We returned to the farm to find half a lamb cooking on the asado and were treated to mussels in shells the size of my fist. Amazing, they were so tasty. The hosts were such fabulous hosts, enjoying the change of routine but proud and happy to share everything with us. We sat around the fire, eating meat, the staple diet in the summer months for Argentines, Tomas and his family left and we collapsed wearily into our sleeping bags.
Waking with the sun on my face in the tranquility of the island farm was a great start to my week. I couldn't help but spare a thought for those back in England who at that time must have all already been at work!!!
After breakfast Grandma brought out woollen socks that she had made and then lines of wool which she had made herself from their own sheep. She explained how she strung it out and then had to wash it. The feel of the unwashed wool was very different.
We hopped onto a small boat with one of Tomas's brothers who we were giving a lift to somwhere near Llanguepe. It had picked us up first, then Umberto and then we stopped to collect someone else. As we pulled away the rotor got caught up in the rope and the engine died. Alvar stripped to his boxers and in freezing sea water proceded to try to free the rotor. It took 20 minutes and a small kitchen knife to hack through and free it and by that time his temperature had dipped. He climbed out, declaring he was fine but a little cold and changed into dry clothes in the cabin. Not many of us would have withstood even 5 minutes in the freezing water. Someone had to do it he said!
With mate with us to warm him from the inside we drove North up the island to Chacao to catch the ferry back to the mainland. We headed up and along the bay, past Puerto Montt where David headed back to Bariloche and we headed down to La Arena a tiny little town.There were four of us by this time in the truck, Gerardo and I wrapped up in the back. The road at La Arena leads to the sea and then stops, where a ferry then continues across the water to another part of the mainland. Ferries (which take approximately 20 vehicles) are vital for travelling as it would take hours and hours to drive around and in many cases the roads just don't exist. We then headed East which, according to the map I have in front of me of Chile, is impossible as there is no road!! There was a road, but 'ripio' which is not tarmac, the same as in Argentina. Many of the roads are of ripio and the plants along the side are grey from the dust which it generates! The fuel guage in the truck was no longer working and Alvar figured we had enough fuel to take Umberto to his place, return to where we were to camp and then travel on to the next petrol station, which is hours and hours away. How different from England where in reality it is hard to run out of petrol, here the petrol stations really are few and far between - hundreds of miles between.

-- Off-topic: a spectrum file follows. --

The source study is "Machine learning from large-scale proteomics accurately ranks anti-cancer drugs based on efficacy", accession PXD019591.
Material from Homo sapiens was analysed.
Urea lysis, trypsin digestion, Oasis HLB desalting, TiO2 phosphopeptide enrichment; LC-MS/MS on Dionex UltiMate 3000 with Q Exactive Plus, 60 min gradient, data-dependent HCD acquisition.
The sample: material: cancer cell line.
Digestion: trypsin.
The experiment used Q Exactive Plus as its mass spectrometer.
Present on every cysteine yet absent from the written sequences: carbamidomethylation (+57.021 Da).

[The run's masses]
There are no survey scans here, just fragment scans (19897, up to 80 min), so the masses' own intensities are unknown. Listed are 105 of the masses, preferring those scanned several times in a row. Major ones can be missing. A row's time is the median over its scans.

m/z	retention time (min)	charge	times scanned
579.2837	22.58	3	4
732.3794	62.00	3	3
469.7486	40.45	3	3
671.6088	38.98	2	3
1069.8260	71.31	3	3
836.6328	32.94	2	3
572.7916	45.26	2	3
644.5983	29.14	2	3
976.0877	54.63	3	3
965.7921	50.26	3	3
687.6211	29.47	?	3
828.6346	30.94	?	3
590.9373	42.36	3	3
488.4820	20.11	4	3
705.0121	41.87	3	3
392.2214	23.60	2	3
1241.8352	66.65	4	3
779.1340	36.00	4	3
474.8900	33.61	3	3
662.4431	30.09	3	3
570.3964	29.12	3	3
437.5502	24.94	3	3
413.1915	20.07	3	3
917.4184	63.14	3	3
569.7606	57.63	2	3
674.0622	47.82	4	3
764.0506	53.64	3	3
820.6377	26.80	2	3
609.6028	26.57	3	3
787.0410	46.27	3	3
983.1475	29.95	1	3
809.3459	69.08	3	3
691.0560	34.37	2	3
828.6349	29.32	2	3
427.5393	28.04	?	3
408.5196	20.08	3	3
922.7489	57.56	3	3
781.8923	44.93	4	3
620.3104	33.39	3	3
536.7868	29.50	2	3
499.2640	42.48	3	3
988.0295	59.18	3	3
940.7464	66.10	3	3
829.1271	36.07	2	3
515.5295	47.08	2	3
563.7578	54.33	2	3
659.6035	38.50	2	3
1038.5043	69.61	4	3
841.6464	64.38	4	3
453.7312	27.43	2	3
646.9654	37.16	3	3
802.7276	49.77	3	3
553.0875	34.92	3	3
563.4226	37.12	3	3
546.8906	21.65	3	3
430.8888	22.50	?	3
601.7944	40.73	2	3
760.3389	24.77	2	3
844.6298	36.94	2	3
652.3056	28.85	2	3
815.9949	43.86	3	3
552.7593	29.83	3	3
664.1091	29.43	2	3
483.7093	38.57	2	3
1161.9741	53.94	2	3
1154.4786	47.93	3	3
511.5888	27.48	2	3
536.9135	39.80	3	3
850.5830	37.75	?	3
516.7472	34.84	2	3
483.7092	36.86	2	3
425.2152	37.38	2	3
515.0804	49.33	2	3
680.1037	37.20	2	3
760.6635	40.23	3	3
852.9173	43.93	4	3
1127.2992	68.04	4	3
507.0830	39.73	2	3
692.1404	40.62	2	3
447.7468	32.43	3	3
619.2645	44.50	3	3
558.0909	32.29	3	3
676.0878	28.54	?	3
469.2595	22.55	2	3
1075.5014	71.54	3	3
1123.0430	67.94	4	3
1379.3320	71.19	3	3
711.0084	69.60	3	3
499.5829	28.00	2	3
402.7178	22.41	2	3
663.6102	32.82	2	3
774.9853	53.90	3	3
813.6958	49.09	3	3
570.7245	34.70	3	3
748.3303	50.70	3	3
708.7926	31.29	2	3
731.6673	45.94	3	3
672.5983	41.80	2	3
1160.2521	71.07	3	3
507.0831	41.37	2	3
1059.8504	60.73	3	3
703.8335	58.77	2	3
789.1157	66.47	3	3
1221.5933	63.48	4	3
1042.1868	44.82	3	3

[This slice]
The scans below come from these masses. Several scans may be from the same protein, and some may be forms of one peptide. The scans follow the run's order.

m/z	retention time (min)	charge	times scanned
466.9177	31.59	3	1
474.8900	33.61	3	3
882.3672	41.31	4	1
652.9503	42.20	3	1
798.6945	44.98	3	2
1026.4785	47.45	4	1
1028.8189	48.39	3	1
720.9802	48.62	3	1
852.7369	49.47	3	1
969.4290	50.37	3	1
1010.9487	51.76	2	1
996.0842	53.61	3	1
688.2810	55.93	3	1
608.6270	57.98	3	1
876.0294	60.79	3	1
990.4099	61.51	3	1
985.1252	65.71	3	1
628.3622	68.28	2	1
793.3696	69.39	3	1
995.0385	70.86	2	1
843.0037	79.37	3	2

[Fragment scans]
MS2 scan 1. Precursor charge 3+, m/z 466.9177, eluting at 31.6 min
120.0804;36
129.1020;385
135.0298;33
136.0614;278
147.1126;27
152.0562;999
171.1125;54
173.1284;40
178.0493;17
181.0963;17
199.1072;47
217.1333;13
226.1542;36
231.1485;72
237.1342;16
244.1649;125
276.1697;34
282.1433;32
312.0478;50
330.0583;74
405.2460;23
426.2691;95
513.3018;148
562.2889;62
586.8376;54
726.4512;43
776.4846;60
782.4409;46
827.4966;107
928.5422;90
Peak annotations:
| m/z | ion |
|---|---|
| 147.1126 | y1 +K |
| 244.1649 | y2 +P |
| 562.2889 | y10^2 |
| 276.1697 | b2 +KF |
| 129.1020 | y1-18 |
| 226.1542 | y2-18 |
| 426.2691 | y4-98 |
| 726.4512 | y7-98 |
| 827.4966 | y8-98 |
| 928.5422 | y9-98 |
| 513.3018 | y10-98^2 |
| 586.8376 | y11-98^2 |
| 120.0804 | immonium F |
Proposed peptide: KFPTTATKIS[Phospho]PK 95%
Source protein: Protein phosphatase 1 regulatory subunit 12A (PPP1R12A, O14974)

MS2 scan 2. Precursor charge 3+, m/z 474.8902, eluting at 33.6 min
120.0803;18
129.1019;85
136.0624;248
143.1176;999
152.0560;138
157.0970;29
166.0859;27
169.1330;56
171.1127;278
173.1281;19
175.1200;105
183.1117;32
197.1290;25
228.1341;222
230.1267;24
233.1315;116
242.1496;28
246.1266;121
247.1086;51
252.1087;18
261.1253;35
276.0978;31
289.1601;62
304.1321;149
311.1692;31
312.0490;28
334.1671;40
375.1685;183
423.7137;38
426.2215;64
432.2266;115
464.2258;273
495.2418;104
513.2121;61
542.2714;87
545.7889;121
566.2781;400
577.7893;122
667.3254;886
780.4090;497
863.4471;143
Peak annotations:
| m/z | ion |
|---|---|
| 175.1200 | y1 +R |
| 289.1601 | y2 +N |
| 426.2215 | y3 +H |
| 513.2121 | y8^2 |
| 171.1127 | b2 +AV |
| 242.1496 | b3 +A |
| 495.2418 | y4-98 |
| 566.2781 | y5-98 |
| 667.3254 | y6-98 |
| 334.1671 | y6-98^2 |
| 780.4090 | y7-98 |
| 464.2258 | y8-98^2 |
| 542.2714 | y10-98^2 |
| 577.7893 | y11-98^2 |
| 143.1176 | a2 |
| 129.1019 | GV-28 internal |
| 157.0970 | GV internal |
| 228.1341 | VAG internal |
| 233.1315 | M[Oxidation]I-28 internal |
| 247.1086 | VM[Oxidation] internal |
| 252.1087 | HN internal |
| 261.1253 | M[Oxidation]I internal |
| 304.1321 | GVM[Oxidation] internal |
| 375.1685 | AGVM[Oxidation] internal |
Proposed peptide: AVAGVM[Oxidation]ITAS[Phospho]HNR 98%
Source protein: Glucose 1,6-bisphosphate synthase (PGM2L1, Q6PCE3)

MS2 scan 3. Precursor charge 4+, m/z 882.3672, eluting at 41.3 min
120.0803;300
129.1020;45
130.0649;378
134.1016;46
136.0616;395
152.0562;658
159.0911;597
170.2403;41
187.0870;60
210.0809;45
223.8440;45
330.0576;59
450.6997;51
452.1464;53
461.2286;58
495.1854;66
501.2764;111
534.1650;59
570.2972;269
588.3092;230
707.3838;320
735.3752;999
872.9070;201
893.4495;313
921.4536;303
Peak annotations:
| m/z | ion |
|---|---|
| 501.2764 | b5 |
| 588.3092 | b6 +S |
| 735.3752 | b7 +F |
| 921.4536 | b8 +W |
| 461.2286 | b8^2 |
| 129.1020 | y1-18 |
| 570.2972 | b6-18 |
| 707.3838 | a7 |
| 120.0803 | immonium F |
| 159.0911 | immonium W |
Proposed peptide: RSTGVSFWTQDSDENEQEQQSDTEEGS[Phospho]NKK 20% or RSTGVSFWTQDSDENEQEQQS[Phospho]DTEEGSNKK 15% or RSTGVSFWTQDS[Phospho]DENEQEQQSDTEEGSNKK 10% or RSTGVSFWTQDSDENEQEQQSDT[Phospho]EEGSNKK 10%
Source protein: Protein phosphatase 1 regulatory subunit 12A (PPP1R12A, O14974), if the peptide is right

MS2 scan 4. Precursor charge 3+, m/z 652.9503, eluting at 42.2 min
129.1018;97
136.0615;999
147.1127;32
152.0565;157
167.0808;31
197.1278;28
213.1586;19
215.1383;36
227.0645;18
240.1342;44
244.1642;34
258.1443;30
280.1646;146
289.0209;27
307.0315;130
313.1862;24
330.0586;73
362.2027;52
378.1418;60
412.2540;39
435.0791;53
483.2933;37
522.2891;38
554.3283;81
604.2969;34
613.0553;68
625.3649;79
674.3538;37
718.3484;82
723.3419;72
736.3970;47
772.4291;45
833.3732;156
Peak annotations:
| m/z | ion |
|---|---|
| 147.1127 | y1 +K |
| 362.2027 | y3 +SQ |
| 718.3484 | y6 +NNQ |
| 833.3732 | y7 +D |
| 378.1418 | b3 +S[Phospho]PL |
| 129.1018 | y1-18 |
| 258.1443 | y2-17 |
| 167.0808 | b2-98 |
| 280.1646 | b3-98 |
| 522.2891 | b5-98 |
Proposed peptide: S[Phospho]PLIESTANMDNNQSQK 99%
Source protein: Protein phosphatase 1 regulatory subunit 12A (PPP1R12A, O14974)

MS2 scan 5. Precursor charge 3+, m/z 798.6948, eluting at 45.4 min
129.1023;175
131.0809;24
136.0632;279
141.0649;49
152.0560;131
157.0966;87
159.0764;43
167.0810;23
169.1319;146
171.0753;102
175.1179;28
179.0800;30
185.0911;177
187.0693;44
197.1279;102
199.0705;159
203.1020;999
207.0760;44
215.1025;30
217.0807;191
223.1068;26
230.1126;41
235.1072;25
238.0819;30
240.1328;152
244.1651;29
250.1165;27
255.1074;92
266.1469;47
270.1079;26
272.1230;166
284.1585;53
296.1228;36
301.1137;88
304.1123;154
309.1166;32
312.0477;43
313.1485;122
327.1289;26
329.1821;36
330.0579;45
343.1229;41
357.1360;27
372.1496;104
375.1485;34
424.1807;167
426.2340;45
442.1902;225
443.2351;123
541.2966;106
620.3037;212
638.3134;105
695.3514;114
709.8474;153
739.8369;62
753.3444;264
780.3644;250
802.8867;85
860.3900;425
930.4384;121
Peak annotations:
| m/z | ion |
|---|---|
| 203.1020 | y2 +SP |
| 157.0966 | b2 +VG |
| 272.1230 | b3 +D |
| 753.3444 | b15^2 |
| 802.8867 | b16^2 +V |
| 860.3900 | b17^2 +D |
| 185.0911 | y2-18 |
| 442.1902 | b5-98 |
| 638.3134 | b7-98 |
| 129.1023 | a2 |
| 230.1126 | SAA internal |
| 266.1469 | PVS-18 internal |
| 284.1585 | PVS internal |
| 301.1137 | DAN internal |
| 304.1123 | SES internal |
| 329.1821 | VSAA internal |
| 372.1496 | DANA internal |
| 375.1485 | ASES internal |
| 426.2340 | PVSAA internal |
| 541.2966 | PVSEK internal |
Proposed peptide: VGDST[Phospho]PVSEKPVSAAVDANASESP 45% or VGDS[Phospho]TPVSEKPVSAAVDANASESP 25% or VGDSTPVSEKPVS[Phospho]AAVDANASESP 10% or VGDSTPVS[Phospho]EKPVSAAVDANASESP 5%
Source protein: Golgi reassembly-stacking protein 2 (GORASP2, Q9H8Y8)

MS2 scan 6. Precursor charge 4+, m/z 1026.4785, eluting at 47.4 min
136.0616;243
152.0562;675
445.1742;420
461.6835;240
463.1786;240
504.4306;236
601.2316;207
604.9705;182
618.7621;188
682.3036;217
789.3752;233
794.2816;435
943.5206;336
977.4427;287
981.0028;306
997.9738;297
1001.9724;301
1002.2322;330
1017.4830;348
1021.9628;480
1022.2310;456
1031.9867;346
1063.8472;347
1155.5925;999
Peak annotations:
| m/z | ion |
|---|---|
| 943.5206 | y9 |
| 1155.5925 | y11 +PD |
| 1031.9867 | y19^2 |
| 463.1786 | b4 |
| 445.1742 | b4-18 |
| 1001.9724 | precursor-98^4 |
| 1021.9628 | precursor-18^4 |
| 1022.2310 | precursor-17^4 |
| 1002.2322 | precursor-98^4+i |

We finally arrived late at the place we were to find out information as the plan was to try to climb a volcano if the weather improved. While Alvar went to find info we made camp by the beach, making camp in this instance being lighting a fire and warming water for mate and preparing food. Alvar returned with info and a guide for tomorrow so we packed ruckscacks ready for the ascent. Once again we slept out under the stars and awoke early to meet Juan at 7am...